Despite stellar individual performances by Emily Jaeschke with 29 assists, Kiersten Fisher who had six kills plus four solo blocks and Madison Lane who contributed with five kills. The Sioux Central team bested the Jaguars at home 25-17, 25-19, and 26-24 in consecutive sets. The Jaguars records is 2-7 overall this first half season. Next up for the Jags is Storm Lake St. Mary’s at home on the 9/22/20.
By Shari Everhart
The Southeast Valley Jaguars football team took to the home field at Gowrie on Friday evening, September 4, as they faced the IKM-Manning team and won in a close contest, 32 to 22.
The season started off with a bang with their first game played against Clarke Community on August 28, but IKM-Manning brought their very best effort to upset the Jags and gave the home team one heck of a game. The main thing Coach Mike Swieter had been saying all week to his players was the visiting team has a great tradition and are very physical. That is exactly what they lived up to all night. IKM-Manning was by far the most physical football team on the field and the Jags may have won the game, but they took a ton of injuries and were beat up in the process. That will affect the Jags moving forward. “We have a lot of kids that need to get healed up fast,” Coach commented after the game.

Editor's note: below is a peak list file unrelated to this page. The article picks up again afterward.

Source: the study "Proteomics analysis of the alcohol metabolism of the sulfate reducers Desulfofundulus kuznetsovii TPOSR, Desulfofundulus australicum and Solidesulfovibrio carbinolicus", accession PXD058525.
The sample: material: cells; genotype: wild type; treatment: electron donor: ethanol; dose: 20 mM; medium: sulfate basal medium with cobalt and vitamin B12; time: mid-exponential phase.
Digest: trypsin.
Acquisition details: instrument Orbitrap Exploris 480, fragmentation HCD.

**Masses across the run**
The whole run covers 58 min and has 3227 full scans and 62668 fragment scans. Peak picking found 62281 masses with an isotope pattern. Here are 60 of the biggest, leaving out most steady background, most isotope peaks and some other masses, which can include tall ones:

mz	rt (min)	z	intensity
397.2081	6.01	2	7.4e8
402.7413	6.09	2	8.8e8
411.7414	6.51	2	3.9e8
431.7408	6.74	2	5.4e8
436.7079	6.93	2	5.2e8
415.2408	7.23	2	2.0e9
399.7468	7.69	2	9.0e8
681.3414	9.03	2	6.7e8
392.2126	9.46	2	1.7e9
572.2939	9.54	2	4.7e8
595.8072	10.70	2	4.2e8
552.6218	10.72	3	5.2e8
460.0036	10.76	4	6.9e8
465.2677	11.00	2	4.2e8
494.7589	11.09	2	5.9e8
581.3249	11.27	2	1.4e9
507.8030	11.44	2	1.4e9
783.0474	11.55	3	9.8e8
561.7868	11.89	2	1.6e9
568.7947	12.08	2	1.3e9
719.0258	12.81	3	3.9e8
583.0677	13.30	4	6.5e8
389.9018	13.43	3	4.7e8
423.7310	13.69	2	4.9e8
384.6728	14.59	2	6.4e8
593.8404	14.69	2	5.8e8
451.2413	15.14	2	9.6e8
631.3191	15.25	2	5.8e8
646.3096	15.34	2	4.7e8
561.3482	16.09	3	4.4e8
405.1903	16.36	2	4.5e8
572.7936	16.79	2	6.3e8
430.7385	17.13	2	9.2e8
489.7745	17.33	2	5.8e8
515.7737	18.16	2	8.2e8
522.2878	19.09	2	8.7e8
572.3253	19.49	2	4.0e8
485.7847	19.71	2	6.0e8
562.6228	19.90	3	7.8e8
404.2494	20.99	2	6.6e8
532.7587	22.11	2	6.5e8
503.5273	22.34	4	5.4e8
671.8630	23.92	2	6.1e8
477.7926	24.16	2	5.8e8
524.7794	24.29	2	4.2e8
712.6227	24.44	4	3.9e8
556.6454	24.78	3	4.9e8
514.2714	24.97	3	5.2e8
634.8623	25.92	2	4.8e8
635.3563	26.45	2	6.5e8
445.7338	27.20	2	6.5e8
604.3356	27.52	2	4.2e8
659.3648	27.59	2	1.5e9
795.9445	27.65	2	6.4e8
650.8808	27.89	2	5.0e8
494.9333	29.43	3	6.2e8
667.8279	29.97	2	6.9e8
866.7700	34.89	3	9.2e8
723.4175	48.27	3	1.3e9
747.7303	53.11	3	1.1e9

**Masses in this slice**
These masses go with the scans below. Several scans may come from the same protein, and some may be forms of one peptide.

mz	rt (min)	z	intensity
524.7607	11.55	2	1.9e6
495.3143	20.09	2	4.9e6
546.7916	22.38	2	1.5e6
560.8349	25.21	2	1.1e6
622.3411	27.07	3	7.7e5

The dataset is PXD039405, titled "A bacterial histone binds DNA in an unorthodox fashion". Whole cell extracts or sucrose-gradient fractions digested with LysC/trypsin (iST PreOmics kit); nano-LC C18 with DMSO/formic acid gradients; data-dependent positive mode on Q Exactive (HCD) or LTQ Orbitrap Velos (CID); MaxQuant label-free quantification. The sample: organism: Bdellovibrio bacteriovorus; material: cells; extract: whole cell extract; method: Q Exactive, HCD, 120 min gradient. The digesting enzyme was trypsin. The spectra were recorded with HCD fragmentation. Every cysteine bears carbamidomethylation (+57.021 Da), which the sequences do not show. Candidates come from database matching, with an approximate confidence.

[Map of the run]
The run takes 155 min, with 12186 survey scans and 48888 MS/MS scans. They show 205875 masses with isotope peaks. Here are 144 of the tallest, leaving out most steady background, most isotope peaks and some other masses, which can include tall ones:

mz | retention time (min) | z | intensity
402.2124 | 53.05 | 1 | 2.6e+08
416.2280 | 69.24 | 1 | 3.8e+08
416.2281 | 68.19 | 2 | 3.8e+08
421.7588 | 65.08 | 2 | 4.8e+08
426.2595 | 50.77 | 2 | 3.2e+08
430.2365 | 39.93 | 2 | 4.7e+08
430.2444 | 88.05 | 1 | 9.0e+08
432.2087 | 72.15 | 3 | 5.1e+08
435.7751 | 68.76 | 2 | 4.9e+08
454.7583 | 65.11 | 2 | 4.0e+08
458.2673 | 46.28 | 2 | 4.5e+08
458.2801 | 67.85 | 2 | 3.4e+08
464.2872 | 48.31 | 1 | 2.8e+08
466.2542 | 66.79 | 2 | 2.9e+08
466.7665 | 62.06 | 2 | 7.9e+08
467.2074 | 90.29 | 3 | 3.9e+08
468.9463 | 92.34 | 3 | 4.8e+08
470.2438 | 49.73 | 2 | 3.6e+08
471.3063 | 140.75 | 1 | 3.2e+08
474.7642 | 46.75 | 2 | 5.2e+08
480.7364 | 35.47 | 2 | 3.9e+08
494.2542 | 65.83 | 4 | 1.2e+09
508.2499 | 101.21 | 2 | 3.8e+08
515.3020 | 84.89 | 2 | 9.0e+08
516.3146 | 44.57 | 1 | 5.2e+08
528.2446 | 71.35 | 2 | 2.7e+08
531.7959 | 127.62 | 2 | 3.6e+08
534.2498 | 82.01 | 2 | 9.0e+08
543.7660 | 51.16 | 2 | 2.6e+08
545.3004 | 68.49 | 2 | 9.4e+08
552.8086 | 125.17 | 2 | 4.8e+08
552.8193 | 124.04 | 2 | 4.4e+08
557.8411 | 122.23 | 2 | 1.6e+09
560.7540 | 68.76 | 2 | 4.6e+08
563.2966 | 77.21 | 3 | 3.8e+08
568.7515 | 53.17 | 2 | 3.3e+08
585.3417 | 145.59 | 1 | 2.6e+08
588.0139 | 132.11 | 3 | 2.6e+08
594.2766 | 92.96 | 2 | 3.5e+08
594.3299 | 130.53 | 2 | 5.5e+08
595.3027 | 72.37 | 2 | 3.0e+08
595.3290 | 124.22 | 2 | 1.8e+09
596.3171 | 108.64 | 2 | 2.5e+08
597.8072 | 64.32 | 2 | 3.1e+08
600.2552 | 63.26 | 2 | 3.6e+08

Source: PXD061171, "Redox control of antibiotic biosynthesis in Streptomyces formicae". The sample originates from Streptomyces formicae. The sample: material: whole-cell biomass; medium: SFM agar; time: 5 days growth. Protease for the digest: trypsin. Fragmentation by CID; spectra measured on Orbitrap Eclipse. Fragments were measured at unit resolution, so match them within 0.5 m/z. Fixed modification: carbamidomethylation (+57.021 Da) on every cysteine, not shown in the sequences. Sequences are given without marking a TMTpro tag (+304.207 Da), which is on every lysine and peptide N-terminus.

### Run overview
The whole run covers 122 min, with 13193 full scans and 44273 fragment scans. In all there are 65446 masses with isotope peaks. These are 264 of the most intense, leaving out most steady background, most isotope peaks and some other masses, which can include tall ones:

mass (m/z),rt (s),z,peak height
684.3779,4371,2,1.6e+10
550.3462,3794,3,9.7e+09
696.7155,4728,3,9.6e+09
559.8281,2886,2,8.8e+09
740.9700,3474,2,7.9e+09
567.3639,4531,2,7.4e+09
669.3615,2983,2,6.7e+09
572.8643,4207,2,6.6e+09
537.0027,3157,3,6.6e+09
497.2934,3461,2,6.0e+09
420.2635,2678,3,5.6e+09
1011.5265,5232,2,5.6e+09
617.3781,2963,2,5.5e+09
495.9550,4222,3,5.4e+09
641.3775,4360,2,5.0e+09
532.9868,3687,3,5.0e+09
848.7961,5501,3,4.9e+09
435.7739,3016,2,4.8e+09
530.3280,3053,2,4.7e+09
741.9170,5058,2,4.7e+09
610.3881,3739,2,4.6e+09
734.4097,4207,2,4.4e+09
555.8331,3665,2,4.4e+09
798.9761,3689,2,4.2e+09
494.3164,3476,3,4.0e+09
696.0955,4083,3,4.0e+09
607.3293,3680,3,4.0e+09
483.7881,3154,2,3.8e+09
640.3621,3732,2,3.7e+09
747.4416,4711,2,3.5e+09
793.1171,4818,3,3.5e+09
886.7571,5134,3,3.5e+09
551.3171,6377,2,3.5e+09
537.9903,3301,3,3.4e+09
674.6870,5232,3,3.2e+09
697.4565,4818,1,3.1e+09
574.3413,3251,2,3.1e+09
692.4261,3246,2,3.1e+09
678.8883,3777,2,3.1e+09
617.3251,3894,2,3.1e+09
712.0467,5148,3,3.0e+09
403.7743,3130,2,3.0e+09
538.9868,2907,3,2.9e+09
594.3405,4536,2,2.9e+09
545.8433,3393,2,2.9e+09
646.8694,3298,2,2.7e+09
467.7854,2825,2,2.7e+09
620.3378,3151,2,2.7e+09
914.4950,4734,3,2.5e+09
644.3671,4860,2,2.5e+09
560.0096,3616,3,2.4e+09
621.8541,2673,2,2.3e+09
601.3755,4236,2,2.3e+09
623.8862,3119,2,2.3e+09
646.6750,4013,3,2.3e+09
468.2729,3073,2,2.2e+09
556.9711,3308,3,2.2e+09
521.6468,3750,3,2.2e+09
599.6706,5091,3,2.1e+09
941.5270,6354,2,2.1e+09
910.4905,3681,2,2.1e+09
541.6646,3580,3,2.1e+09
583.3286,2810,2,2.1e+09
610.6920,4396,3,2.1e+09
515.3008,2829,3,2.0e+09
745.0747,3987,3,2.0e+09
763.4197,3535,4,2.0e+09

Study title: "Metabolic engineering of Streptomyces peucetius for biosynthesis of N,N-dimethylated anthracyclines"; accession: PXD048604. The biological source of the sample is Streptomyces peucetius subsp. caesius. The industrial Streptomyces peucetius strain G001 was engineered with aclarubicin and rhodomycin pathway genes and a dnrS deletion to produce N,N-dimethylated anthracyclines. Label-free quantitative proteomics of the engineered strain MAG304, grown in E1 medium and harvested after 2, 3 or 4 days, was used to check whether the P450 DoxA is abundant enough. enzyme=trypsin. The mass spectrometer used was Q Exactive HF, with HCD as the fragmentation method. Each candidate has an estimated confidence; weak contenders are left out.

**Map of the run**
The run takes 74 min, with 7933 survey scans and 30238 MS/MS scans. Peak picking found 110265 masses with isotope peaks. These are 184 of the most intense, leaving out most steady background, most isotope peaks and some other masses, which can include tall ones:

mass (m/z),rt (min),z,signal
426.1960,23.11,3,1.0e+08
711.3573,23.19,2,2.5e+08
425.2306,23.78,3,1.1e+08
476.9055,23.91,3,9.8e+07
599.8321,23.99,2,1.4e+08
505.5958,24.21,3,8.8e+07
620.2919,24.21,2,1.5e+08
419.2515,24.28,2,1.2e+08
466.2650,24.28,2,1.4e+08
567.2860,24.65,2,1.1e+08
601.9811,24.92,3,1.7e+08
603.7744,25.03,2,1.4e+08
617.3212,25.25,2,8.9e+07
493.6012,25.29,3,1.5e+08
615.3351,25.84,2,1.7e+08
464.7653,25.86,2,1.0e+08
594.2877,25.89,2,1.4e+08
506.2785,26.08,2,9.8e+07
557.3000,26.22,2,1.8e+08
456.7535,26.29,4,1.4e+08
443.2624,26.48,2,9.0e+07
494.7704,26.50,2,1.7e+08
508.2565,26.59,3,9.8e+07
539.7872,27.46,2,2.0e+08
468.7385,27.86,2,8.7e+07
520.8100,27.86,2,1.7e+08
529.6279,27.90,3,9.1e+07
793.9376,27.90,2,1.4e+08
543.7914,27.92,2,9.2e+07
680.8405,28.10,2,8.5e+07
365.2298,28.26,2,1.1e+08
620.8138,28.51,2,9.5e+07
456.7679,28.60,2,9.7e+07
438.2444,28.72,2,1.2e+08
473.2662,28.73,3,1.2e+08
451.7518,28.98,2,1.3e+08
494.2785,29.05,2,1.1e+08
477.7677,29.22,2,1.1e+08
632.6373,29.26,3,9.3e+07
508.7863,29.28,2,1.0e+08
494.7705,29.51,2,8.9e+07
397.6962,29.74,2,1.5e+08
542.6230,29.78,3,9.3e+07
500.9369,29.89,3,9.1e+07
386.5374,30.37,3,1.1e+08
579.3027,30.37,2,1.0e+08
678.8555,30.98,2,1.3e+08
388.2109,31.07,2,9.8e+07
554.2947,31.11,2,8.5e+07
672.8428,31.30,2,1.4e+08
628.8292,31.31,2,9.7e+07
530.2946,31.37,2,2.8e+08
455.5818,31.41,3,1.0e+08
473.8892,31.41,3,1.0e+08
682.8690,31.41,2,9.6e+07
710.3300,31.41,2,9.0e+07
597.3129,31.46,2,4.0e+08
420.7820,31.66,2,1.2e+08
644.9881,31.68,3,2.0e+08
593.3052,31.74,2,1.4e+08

The game began with IKM starting off with a 3 and out.
Southeast Valley started out much like last week’s August 28th contest by moving the ball and picking up a quick first down. The Jags had a huge run but were called for holding. That was the beginning of a very long night where penalties killed the Jags all night. On the very next play, the Jags were called again for holding and then took a sack and it was 3rd and 44. It wasn’t the way the team wanted to start the game.
IKM then ran 7 plays and punted. Read More...